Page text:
My mother used to contribute to animal gifting charities. Here’s why she’s donating elsewhere this holiday season

Before my mother retired, she sponsored children in Uganda through a well-known charity. Eventually, fortunately, the little boy grew up and my mother (who had a fixed income at the time) decided not to take on another child.

Today, more than a decade later, she still receives emails from that charity begging for donations. It contains a pamphlet with the message that the gift of such an animal can provide food to hungry people in faraway places and give them the hope they so desperately need. I’m here.

My mother is a caring but almost 70 year old pragmatist and adding another being to take care of her already eats, waters and cares for herself. He says he doesn’t understand how he can help people who are struggling with

She’s not the only one worried.

Although captive animal gifting programs have grown in popularity over the past two decades, they are not without criticism. In 2006, the late Andrew Tyler, then-director of British Animal He Aid, urged the public to “boycott animal donation schemes”, citing concerns about the availability of food, water and shelter. , covered The Independent. Take care of talented animals.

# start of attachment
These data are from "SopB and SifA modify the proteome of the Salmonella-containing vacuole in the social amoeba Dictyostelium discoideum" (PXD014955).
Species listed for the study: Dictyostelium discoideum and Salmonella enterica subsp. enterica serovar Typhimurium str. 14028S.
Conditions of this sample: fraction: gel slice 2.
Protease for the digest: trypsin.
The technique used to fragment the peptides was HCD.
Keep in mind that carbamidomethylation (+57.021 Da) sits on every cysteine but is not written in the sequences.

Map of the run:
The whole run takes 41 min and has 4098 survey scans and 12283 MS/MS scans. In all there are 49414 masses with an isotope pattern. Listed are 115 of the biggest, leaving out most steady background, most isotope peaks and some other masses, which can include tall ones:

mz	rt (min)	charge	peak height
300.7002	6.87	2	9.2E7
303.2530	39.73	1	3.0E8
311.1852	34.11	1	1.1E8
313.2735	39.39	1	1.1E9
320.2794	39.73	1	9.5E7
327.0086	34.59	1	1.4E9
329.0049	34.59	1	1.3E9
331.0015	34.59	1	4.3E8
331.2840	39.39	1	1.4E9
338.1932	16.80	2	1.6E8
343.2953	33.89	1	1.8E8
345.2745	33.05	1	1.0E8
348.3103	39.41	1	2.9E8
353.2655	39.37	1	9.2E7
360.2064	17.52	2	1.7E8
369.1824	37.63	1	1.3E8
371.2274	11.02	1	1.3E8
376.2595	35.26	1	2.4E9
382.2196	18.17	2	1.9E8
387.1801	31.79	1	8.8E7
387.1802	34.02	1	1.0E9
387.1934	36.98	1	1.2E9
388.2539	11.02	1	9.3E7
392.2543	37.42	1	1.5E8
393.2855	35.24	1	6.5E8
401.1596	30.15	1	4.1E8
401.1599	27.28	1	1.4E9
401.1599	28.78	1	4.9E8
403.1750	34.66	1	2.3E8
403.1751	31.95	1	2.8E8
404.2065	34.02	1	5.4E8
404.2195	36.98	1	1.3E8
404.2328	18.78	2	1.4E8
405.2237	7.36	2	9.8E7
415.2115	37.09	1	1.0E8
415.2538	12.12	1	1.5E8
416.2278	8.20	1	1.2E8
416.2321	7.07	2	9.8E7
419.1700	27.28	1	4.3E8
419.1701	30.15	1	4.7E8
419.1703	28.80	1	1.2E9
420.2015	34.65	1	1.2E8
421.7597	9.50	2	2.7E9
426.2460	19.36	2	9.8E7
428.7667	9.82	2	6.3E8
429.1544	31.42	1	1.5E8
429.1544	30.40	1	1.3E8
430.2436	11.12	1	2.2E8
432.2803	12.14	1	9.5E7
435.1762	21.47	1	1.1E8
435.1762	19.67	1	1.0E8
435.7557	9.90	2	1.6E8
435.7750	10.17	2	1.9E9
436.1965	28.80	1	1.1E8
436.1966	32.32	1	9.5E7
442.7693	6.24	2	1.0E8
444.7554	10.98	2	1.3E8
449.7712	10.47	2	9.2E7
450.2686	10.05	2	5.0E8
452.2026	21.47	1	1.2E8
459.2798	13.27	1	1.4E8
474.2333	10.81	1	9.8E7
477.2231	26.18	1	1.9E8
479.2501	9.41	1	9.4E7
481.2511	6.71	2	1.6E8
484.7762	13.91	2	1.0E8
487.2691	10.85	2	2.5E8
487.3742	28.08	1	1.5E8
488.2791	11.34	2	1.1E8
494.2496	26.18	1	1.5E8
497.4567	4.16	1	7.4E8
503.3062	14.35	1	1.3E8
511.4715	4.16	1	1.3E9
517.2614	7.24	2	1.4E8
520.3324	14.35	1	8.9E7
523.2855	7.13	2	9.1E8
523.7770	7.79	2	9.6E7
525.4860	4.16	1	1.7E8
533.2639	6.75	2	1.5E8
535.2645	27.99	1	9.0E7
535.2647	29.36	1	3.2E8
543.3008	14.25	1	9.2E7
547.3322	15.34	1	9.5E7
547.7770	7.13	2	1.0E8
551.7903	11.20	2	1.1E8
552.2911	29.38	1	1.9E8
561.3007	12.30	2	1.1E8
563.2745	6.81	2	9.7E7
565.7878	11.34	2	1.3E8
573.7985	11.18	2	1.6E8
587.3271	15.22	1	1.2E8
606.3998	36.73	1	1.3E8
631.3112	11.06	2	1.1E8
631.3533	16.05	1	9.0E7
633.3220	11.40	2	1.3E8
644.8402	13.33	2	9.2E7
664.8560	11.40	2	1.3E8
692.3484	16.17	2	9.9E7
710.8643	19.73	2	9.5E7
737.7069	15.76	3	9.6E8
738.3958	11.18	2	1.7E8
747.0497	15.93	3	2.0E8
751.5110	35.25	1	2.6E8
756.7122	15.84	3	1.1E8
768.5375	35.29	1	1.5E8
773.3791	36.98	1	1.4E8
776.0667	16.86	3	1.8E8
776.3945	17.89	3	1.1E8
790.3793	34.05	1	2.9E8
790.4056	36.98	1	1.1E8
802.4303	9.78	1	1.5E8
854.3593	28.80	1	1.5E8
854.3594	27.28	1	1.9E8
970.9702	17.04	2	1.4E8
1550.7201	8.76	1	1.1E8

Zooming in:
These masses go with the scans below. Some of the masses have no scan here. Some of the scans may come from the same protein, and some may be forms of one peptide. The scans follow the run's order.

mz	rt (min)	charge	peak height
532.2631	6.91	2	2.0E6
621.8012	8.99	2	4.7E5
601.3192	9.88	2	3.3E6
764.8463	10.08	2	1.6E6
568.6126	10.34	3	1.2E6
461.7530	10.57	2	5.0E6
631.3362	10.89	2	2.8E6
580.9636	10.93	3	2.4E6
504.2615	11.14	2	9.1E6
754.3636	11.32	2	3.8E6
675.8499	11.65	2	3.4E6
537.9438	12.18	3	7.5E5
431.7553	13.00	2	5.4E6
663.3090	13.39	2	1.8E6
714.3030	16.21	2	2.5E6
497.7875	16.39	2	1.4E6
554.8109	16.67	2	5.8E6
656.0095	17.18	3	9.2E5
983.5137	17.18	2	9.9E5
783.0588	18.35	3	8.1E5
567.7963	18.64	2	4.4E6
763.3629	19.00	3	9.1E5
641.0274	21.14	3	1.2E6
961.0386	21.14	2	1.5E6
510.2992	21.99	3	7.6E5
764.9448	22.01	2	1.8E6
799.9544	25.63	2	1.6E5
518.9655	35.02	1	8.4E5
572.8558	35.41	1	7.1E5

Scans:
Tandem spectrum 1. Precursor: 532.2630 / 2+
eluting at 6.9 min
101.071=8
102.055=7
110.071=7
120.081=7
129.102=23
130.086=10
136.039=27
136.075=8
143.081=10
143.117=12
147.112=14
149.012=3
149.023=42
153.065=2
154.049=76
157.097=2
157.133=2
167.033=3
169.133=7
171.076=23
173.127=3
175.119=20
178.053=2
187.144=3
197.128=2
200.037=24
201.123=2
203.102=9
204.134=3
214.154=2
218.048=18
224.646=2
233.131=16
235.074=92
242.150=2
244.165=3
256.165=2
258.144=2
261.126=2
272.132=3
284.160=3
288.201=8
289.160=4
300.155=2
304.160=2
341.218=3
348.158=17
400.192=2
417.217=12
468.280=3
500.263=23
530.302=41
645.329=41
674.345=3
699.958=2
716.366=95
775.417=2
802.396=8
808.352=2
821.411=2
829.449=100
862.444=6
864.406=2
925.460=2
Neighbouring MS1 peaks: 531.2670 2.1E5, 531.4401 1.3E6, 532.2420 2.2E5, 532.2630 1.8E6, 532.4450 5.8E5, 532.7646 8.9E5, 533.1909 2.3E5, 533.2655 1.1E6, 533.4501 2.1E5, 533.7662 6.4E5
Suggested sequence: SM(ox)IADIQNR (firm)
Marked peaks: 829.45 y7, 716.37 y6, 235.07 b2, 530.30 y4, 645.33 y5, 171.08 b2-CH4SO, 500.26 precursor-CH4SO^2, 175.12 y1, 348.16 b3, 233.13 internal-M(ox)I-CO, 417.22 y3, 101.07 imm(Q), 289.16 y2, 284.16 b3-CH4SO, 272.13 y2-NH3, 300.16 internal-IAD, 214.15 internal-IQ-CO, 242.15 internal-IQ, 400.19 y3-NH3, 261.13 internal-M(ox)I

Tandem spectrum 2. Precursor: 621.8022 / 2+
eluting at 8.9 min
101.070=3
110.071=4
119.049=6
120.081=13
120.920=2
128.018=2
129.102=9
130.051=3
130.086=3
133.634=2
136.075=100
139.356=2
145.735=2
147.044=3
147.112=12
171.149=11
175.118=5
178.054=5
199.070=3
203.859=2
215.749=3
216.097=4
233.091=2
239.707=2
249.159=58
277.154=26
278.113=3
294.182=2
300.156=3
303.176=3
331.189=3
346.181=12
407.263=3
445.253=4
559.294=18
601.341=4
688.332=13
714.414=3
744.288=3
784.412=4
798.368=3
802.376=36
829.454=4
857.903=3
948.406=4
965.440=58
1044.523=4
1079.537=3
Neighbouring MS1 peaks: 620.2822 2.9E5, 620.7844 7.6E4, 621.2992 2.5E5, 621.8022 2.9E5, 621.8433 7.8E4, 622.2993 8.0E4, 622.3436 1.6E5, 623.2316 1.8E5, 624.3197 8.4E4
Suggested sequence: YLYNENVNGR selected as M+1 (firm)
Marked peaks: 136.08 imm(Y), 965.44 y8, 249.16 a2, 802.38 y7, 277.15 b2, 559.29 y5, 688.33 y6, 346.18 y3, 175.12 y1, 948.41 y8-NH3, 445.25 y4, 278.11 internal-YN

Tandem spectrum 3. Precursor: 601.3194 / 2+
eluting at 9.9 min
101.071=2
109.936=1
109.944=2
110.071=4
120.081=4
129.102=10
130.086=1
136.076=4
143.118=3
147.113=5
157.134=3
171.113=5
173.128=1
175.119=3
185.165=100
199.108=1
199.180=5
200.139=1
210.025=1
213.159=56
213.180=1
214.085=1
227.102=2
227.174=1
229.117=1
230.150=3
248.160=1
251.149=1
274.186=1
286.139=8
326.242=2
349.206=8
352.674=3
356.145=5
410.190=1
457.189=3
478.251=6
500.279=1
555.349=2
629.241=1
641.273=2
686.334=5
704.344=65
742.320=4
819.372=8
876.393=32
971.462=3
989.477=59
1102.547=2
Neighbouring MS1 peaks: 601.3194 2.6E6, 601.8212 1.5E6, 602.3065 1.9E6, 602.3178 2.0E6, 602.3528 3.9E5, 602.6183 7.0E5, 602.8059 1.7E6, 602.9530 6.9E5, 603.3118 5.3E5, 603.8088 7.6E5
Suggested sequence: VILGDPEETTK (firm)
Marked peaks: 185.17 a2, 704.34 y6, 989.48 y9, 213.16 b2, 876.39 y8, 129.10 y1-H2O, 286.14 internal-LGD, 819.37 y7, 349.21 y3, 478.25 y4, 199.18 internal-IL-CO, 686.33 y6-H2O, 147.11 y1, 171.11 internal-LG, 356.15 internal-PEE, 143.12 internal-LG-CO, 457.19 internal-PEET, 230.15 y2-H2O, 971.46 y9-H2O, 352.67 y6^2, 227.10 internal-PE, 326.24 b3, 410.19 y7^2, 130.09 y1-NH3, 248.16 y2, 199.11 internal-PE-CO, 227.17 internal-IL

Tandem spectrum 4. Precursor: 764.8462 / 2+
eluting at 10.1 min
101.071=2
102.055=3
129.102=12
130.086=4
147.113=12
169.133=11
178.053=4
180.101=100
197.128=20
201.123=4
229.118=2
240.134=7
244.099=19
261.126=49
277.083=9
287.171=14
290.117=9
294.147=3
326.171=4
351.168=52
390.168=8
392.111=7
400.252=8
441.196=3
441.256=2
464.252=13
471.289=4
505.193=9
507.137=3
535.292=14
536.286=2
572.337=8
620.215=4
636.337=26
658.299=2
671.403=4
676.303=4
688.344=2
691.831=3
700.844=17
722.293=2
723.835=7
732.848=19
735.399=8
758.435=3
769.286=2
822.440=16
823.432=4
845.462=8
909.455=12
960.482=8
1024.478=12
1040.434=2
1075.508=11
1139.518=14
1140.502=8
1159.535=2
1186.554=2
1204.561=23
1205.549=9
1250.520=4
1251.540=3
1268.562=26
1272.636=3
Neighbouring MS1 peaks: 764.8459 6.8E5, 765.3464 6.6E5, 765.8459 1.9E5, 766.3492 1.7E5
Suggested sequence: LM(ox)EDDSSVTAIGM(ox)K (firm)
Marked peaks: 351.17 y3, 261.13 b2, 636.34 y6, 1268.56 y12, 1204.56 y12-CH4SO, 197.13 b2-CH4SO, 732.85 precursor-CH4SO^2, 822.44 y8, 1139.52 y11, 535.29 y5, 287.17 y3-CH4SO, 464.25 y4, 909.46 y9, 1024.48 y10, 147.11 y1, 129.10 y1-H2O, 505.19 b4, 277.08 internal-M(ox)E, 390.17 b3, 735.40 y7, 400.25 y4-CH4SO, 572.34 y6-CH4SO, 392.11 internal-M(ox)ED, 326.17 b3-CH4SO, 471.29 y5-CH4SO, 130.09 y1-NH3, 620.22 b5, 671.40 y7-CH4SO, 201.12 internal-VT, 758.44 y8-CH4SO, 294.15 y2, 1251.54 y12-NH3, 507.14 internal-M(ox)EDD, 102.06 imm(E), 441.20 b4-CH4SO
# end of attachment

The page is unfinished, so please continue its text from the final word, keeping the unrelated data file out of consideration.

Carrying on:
That same year, the World Land Trust issued a statement describing the giving of livestock as “environmentally unsound and economically disastrous.”

Since then, Jane Goodall has continued to battle these nagging programs. Last year’s animal save her movement stop her animal her gift her campaign video

She also said that “animal gifting programs exacerbate the climate crisis, reduce food insecurity, undermine sustainable development, fuel animal suffering and promote unhealthy Western diets.” and cause health effects,” he said.

On the ground, some animal advocates are seeing the impact of these programs firsthand. Dash Meisler of the Podolska Foundation, a vegan organization working in Uganda, told Sentient Media:

“Some people get their own animals and release them in their neighborhoods because they can’t afford to care for them,” Meisler said. “There are many animals sleeping outside during the cold season.”

I’m also skeptical about the price of these glossy, compelling campaign materials. A Well Fed World, an international hunger relief and food security organization, has “12 reasons to say NO to livestock as a ‘gift'” on its site. This includes “concerns about the priority and proper use of donations.” Your donation will help pay for “luxury buildings and expensive glossy catalogues. Just like my mom.”

This holiday season, my mom says she will support A Well Fed World’s Plants-4-Hunger gift giving program.

Sounds like a thoughtful and pragmatic choice.

Jessica Scott-Reid is a Canadian freelance journalist and animal advocate.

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